My aim has been to describe as simply as possible those operations which are most likely to prove useful, and especially those which, from their nature, admit of being practised on the dead body.
ntly proved that the circulation can be carried on, and gangrene does not necessarily result even after such a decided interference with vascular supply.
Operation.--The ligature may be applied in one of two ways, the choice being influenced by the nature of the disease for which it is done.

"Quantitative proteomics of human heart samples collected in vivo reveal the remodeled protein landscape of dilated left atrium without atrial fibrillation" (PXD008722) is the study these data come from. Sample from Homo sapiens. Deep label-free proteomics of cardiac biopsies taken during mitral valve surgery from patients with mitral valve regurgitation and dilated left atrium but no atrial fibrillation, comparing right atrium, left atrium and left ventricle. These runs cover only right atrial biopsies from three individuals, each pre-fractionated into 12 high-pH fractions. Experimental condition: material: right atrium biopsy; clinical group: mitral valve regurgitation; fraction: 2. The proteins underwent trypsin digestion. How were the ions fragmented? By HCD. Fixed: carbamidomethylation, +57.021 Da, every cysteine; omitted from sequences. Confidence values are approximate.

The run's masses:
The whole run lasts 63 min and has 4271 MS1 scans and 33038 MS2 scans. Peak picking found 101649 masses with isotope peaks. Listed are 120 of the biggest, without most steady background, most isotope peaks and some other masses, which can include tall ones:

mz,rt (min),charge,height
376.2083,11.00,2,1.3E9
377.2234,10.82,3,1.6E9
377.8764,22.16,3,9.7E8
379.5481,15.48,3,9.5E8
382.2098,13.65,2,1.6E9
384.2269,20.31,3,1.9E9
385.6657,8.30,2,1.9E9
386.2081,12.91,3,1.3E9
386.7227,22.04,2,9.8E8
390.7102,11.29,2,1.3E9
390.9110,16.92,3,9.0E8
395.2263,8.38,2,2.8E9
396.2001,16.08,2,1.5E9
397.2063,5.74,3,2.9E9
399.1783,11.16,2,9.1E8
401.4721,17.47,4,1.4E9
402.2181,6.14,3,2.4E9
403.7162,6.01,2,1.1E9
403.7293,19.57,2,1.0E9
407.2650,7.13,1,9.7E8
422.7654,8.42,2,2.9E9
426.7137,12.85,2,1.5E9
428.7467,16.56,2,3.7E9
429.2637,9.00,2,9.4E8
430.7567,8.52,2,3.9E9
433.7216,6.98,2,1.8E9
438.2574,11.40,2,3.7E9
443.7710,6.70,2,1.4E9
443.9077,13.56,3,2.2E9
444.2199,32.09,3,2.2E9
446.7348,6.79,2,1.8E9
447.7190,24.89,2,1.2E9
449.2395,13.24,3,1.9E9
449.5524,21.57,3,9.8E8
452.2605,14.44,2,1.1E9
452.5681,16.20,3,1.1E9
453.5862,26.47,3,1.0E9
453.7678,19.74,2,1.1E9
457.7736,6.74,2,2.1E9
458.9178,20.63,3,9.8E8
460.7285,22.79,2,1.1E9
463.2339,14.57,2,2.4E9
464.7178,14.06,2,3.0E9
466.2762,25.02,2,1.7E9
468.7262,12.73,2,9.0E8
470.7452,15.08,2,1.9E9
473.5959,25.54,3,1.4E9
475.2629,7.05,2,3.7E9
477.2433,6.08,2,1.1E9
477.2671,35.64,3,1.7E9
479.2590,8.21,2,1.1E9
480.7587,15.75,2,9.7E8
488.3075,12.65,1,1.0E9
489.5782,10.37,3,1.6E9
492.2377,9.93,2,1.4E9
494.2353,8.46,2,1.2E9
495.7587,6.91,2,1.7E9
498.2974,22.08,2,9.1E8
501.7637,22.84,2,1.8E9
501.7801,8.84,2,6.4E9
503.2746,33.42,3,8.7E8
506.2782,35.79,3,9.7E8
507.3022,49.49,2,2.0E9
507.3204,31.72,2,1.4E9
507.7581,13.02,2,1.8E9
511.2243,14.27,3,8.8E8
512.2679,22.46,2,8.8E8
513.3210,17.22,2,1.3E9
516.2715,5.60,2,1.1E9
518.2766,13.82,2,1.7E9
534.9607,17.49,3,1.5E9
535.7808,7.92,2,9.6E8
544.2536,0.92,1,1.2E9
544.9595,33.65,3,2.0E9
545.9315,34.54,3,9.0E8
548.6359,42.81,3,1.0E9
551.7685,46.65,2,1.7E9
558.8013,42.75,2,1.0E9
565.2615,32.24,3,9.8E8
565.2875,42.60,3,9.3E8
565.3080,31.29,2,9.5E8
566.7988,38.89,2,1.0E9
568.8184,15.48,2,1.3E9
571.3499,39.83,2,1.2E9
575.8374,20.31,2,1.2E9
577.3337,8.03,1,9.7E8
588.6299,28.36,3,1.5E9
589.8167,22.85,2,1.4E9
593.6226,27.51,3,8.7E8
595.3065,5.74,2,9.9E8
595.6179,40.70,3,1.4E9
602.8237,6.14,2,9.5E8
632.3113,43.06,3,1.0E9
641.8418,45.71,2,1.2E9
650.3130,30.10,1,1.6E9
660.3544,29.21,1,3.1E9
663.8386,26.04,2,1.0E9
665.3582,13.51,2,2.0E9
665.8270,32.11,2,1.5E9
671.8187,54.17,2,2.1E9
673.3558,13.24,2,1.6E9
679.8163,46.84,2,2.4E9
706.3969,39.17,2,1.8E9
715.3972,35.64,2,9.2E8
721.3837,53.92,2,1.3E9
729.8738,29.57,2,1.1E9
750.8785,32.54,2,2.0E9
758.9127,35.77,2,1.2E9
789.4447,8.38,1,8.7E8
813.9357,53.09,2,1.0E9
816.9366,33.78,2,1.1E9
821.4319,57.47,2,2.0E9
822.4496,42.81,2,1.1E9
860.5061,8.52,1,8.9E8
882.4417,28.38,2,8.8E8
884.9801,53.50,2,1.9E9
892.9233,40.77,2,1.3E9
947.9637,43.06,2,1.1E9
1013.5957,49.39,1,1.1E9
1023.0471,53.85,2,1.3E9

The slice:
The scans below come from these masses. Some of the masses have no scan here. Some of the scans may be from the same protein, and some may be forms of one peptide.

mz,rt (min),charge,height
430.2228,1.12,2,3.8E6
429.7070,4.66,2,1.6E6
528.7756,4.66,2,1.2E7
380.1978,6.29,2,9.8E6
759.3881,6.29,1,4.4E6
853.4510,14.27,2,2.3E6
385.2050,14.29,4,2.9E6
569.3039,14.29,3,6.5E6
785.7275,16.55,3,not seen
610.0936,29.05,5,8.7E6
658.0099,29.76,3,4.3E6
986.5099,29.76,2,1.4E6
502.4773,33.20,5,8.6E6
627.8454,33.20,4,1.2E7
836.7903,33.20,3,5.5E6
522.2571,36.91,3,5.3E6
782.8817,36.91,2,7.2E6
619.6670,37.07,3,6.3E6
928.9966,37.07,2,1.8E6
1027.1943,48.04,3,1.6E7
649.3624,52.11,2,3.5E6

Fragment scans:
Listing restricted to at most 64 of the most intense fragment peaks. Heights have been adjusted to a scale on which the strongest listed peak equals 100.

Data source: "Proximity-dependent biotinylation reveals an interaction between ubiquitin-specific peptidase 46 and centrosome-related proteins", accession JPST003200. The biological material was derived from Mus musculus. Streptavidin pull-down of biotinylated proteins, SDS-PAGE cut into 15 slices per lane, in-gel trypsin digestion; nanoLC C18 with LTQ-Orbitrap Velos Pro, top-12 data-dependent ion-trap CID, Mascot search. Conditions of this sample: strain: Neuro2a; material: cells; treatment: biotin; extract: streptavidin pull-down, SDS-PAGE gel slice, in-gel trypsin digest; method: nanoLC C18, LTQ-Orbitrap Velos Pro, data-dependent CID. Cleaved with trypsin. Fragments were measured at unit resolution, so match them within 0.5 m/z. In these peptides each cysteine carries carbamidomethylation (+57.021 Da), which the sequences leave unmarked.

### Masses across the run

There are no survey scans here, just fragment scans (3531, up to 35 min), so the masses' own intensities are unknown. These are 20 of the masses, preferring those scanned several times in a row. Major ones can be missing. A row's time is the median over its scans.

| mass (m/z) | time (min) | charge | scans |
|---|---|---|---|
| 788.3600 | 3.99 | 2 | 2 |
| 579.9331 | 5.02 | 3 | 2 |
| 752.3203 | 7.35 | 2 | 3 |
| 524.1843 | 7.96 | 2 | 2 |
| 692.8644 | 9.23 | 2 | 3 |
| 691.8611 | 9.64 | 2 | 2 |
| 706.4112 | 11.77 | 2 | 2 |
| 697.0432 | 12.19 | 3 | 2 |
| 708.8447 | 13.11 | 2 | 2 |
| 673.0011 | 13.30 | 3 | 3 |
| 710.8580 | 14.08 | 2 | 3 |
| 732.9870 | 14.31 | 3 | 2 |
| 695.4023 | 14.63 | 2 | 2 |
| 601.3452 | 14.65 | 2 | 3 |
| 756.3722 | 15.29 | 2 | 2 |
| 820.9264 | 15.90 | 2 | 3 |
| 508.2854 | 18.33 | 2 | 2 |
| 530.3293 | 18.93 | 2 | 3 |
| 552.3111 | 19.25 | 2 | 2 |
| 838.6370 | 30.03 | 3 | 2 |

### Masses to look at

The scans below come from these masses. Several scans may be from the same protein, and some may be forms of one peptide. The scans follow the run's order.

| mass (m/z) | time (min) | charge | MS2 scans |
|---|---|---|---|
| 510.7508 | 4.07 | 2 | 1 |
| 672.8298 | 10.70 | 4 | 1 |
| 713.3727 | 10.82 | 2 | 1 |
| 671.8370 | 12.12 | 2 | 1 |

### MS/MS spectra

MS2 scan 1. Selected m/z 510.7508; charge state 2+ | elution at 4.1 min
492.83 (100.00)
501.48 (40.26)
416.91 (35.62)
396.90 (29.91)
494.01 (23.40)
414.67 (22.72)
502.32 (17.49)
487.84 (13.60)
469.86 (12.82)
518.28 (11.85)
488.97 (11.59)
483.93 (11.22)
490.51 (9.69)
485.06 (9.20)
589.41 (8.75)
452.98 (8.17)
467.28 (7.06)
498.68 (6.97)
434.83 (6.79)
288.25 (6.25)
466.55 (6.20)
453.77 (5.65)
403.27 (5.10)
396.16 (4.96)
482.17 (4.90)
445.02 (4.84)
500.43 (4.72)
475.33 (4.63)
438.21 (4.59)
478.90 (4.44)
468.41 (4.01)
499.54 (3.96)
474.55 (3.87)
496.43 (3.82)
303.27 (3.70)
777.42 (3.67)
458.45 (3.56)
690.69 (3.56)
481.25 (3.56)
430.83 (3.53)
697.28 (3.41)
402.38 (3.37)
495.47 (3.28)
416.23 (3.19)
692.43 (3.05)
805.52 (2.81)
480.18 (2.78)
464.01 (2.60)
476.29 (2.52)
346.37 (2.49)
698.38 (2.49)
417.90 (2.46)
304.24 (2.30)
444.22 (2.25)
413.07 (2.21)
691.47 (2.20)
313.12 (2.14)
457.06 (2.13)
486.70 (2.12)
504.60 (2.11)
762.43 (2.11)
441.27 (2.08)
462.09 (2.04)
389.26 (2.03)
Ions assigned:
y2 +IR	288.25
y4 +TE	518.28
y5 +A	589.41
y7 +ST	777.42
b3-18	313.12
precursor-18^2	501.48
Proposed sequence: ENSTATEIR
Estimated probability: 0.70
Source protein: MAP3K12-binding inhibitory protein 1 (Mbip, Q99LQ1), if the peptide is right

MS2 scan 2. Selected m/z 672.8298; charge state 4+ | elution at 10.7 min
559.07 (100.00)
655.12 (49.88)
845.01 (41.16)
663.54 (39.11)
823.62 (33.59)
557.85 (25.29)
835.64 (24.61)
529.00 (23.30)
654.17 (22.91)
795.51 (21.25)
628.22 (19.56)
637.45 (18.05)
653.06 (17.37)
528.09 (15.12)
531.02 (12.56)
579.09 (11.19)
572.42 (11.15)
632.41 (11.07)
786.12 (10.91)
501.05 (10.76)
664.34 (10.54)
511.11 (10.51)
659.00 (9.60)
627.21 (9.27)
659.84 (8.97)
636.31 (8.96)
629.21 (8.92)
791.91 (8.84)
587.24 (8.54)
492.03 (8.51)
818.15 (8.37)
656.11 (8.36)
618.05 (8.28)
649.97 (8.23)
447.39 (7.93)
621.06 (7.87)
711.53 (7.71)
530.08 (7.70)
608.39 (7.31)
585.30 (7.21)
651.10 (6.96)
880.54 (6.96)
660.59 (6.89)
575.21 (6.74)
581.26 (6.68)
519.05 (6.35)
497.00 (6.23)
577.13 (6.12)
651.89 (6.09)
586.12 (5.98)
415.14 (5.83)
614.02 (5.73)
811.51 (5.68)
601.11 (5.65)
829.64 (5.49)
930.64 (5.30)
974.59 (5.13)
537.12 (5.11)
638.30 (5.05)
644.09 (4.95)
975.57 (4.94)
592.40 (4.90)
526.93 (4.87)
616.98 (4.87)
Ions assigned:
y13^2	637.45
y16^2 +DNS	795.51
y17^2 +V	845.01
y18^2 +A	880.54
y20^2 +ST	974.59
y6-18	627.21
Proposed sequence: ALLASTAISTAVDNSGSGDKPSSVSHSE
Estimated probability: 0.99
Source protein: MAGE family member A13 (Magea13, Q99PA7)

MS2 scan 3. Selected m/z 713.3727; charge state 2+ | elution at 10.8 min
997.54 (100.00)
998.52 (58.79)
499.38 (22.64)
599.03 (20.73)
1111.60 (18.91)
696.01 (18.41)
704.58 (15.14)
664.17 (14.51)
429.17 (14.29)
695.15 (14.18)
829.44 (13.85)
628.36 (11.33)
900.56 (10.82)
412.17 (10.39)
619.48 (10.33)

1. A straight incision (Plate I. fig. 1) in the linea alba, just avoiding the umbilicus by a curve, and dividing the peritoneum, allows the intestines to be pushed aside, and the aorta exposed still covered by the peritoneum, as it lies in front of the lumbar vertebræ. The peritoneum must again be divided very cautiously at the point selected, and the aortic plexus of nerves carefully dissected off, in order that they may not be interfered with by the ligature. The ligature should then be passed round, tied, cut short, and the wound accurately sewed up.
2. Without wounding the peritoneum.
A curved incision (Plate I. fig. 2), with its convexity backwards, from the projecting end o